Most Canadians, if they have heard of Irene Parlby, know her as one of the “Famous Five.” This group of five Alberta women were plaintiffs in a court case that argued women were indeed persons under the British North America Act (now the Constitution Act, 1867) and thus entitled to be named to the Senate. It was a landmark case in the long struggle by women to achieve political and legal equality in Canada. But Parlby’s historical significance rests on much more than just the Persons Case.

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Francis William Godon (Primary Source)

Francis William Godon was only 19 years old when he first served with the Royal Winnipeg Rifles during the Second World War. As an anti-tank gunner, the young Métis soldier was one of 14,000 Canadians who invaded Normandy on 6 June 1944. Read and listen to Godon’s first-hand account of the horrors of that day and the important role the Allies’ victory played.

Please be advised that Memory Project primary sources may deal with personal testimony that reflect the speaker’s recollections and interpretations of events. Individual testimony does not necessarily reflect the views of the Memory Project and Historica Canada.

Article

Kenojuak Ashevak

Ashevak is perhaps the best-known Inuit artist because of her famous print The Enchanted Owl (1960), which was featured on a Canada Post stamp. She was also the first woman to become involved with the newly established printmaking shop at Cape Dorset.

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Isapo-muxika (Crowfoot)

Isapo-muxika (Crowfoot), Siksika chief (born circa 1830 near Belly River, AB; died 25 April 1890, near Blackfoot Crossing, AB). Known more commonly as Crowfoot, Isapo-Muxika was a Siksika chief and diplomat who negotiated with the federal government on behalf of the Blackfoot Confederacy. He was a key link between Indigenous peoples on the western Plains and colonial forces by way of the North-West Mounted Police, and was key negotiator and supporter of Treaty 7.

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Heiltsuk (Bella Bella)

The Heiltsuk are Indigenous people who have occupied a part of the central coast of British Columbia in the vicinity of Milbanke Sound and Fisher Channel. Historically, Europeans referred to the Heiltsuk as the Bella Bella, a term anglicized from the name of a site located near the present-day community of the same name. As of October 2021, the registered population of the Heiltsuk nation was 2,494.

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Kathleen Wynne

Kathleen O’Day Wynne, 25th premier of Ontario 2013–18, member of provincial parliament 2003–present, school trustee, community activist, mediator, teacher (born 21 May 1953 in Toronto, ON). The skills of a mediator, coupled with a strong sense of will, propelled Kathleen Wynne’s political career, making her Ontario’s first woman premier and Canada’s first openly gay head of government.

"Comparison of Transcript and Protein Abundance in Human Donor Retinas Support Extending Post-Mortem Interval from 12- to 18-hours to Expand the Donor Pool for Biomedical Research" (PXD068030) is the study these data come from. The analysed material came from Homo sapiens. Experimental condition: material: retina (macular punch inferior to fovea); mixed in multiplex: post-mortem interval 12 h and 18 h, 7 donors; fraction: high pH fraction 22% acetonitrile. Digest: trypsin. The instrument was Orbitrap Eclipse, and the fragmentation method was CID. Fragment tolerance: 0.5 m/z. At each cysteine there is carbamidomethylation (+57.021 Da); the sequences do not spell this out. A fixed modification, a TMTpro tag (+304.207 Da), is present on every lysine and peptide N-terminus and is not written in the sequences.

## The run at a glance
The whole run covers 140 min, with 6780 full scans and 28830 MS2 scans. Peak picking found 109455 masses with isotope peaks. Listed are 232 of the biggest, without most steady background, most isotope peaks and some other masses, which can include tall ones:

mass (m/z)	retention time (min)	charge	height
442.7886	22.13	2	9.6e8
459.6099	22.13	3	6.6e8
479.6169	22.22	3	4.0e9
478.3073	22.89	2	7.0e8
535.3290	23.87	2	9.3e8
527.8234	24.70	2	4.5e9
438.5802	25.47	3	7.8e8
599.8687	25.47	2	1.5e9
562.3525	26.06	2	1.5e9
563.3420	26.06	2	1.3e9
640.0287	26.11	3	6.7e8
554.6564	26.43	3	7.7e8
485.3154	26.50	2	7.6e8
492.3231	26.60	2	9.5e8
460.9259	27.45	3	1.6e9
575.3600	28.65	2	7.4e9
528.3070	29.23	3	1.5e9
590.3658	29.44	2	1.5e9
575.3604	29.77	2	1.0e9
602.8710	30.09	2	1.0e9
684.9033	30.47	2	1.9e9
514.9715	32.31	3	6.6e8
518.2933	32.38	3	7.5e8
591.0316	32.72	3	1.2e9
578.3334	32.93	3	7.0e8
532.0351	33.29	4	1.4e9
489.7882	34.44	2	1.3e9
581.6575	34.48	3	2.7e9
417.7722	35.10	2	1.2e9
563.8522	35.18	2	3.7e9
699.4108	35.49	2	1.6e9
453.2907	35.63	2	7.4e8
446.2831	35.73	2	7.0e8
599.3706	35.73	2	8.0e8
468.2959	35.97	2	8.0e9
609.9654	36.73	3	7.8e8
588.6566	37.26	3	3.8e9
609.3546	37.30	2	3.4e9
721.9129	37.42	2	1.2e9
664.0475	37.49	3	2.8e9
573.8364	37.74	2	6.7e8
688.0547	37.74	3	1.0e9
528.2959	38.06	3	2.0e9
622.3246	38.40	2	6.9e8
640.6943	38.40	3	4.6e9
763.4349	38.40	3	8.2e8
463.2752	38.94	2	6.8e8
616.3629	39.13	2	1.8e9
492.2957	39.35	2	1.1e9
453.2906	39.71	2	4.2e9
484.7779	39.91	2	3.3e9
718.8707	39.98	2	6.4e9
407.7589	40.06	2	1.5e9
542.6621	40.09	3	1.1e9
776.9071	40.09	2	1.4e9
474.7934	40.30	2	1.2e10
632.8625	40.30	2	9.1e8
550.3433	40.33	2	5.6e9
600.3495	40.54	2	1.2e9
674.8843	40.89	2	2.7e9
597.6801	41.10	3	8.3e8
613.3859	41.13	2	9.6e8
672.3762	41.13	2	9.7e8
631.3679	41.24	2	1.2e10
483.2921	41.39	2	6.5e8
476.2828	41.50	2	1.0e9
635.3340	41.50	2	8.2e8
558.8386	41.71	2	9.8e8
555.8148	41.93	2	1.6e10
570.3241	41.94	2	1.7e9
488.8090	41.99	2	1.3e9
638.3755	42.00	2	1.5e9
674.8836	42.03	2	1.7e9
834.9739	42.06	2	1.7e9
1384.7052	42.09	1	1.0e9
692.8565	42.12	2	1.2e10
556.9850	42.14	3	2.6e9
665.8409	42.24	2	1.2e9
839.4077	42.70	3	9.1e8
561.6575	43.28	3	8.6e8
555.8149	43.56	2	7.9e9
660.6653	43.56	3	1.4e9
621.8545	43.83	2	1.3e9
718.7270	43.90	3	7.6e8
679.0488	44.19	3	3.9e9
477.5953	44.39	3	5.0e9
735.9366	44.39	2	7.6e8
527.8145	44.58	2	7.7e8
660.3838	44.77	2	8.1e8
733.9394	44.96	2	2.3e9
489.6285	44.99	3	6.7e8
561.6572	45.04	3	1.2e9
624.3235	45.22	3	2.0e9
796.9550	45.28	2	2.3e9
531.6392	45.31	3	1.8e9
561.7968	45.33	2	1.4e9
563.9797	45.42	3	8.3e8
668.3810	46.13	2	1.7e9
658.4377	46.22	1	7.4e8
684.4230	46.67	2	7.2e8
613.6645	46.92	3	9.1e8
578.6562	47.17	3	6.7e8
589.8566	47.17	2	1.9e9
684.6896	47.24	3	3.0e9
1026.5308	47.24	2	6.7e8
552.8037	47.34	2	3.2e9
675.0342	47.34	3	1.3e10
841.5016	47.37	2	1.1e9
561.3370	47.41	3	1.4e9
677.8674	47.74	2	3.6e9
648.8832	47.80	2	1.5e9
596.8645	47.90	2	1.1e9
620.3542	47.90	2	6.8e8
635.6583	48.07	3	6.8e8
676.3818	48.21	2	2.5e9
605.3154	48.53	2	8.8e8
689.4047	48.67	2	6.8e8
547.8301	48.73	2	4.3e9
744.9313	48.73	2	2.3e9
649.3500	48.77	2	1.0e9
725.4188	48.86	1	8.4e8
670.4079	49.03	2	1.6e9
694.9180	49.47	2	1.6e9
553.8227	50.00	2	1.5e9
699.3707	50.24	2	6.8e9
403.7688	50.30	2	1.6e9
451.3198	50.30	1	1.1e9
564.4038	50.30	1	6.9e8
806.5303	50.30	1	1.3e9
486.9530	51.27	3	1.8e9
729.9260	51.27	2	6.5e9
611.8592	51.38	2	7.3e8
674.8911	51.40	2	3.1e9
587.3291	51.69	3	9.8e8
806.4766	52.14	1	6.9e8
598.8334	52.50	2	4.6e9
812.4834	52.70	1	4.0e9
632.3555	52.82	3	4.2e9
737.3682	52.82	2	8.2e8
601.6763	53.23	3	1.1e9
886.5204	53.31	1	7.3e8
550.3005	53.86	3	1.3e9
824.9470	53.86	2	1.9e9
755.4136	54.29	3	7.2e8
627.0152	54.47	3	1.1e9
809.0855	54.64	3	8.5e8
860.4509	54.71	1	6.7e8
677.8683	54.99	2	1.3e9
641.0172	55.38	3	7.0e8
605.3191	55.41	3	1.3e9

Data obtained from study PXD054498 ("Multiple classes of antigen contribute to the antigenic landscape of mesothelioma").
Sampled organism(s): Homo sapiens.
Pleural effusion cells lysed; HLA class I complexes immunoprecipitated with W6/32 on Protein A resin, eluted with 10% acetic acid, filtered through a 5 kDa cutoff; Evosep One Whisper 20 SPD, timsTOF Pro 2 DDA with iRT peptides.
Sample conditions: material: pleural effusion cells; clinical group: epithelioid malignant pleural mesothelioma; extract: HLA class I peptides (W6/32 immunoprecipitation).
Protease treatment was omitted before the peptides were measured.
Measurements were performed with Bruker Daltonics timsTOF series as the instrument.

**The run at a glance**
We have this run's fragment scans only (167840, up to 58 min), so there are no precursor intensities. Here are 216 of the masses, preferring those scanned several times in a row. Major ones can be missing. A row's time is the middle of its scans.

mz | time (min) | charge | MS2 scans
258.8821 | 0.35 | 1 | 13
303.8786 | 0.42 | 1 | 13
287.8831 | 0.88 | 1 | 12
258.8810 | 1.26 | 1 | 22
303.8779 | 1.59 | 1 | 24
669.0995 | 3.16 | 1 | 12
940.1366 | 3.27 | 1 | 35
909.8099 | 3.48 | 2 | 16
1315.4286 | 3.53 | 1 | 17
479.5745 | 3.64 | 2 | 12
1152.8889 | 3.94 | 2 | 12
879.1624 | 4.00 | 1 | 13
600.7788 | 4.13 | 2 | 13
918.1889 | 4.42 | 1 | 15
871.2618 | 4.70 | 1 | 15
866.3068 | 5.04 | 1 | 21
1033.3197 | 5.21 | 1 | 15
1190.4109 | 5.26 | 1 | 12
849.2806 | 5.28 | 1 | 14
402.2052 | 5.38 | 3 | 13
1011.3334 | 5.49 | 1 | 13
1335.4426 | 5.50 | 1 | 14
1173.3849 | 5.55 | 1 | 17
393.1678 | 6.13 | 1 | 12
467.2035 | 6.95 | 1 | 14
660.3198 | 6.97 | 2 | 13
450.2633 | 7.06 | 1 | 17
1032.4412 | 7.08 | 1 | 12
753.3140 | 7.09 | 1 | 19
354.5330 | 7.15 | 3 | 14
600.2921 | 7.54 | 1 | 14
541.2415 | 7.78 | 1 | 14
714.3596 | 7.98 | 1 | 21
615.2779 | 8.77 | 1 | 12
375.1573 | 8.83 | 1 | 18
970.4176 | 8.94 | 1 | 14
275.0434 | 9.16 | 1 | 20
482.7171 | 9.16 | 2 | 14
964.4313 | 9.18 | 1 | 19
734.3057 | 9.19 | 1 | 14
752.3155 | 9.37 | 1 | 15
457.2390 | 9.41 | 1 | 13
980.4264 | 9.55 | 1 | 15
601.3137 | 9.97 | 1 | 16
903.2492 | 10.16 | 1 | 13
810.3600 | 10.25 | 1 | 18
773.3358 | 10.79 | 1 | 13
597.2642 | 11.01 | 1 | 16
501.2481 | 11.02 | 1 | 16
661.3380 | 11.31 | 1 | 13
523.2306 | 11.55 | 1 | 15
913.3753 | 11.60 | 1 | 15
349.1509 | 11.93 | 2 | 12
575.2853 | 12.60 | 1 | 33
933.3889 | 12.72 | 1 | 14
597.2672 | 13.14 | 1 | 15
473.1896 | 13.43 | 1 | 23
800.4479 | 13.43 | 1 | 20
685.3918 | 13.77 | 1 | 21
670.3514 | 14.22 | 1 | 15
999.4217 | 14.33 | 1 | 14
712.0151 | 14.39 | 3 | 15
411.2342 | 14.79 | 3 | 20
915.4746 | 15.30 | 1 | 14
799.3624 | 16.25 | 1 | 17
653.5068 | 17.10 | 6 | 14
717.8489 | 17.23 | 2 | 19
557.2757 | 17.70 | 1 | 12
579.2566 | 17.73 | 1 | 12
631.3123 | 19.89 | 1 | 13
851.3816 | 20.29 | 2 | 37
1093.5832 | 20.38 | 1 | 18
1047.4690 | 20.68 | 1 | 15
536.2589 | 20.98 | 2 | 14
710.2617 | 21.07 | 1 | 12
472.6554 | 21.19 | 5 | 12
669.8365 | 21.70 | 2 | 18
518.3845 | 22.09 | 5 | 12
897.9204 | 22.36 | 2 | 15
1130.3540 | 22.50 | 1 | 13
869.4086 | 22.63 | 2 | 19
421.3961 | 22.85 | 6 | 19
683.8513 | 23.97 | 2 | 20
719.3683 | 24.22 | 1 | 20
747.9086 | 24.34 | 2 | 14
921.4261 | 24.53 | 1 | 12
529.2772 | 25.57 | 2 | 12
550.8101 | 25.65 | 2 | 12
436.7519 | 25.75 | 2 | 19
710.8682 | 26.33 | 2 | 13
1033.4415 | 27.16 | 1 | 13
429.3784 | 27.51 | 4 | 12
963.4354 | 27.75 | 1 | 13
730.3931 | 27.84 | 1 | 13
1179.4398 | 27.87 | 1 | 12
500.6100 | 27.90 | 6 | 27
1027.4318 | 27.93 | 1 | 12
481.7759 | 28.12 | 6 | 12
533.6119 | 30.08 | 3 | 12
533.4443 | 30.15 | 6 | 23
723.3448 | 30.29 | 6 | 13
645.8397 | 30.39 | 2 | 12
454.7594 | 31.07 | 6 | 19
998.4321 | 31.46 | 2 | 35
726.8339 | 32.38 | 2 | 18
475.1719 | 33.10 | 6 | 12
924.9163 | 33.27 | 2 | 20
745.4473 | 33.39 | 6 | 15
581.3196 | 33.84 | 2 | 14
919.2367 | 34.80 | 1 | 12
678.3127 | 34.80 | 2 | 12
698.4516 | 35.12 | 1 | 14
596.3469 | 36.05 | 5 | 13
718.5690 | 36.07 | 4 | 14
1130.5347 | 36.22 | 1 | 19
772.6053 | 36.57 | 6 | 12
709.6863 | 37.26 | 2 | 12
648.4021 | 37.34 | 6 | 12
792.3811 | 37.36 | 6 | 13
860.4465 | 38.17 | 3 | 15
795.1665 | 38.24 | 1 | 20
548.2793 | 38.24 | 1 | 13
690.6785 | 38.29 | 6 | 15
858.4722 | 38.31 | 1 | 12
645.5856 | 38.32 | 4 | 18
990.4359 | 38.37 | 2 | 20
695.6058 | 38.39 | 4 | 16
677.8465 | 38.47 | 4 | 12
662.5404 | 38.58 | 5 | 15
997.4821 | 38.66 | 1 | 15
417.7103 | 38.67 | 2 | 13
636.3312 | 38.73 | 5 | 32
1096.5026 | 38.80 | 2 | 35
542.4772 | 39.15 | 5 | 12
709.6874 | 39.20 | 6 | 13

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Kim Campbell

Avril Phaedra Douglas Campbell, PC, CC, QC, OBC, lawyer, professor, politician, Canada’s prime minister 25 June 1993 to 3 November 1993, diplomat, global advocate for education, democracy and women’s issues (born 10 March 1947 in Port Alberni, BC). Kim Campbell became Canada's first — and still only — female prime minister when she assumed the leadership of the Progressive Conservative Party following Brian Mulroney's resignation. She was also Canada’s first female justice minister and attorney general; Canada’s first female minister of national defence and of veterans affairs; the first woman to represent a member country at a NATO meeting; and the first prime minister from British Columbia. She has received the Order of British Columbia and numerous honorary degrees and is a Companion of the Order of Canada.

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Roberta MacAdams Price

Roberta Catherine MacAdams (Price), dietician, educator, army lieutenant, politician (b at Sarnia, Ont 21 July 1881; d at Calgary, Alta 16 December 1959). Roberta MacAdams, along with Louise MCKINNEY, was one of the first women elected to a legislature in the British Empire.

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Peggy Lee (Primary Source)

Peggy Lee served as a stretcher bearer with St John’s Ambulance Corps during the Second World War. Lee served in a platoon of Chinese Canadian women and explains how the Chinese were discriminated against in Vancouver, often barred from employment. Discover her story of service and her appreciation for how far Canada has come in respecting diversity.

Please be advised that Memory Project primary sources may deal with personal testimony that reflect the speaker’s recollections and interpretations of events. Individual testimony does not necessarily reflect the views of the Memory Project and Historica Canada.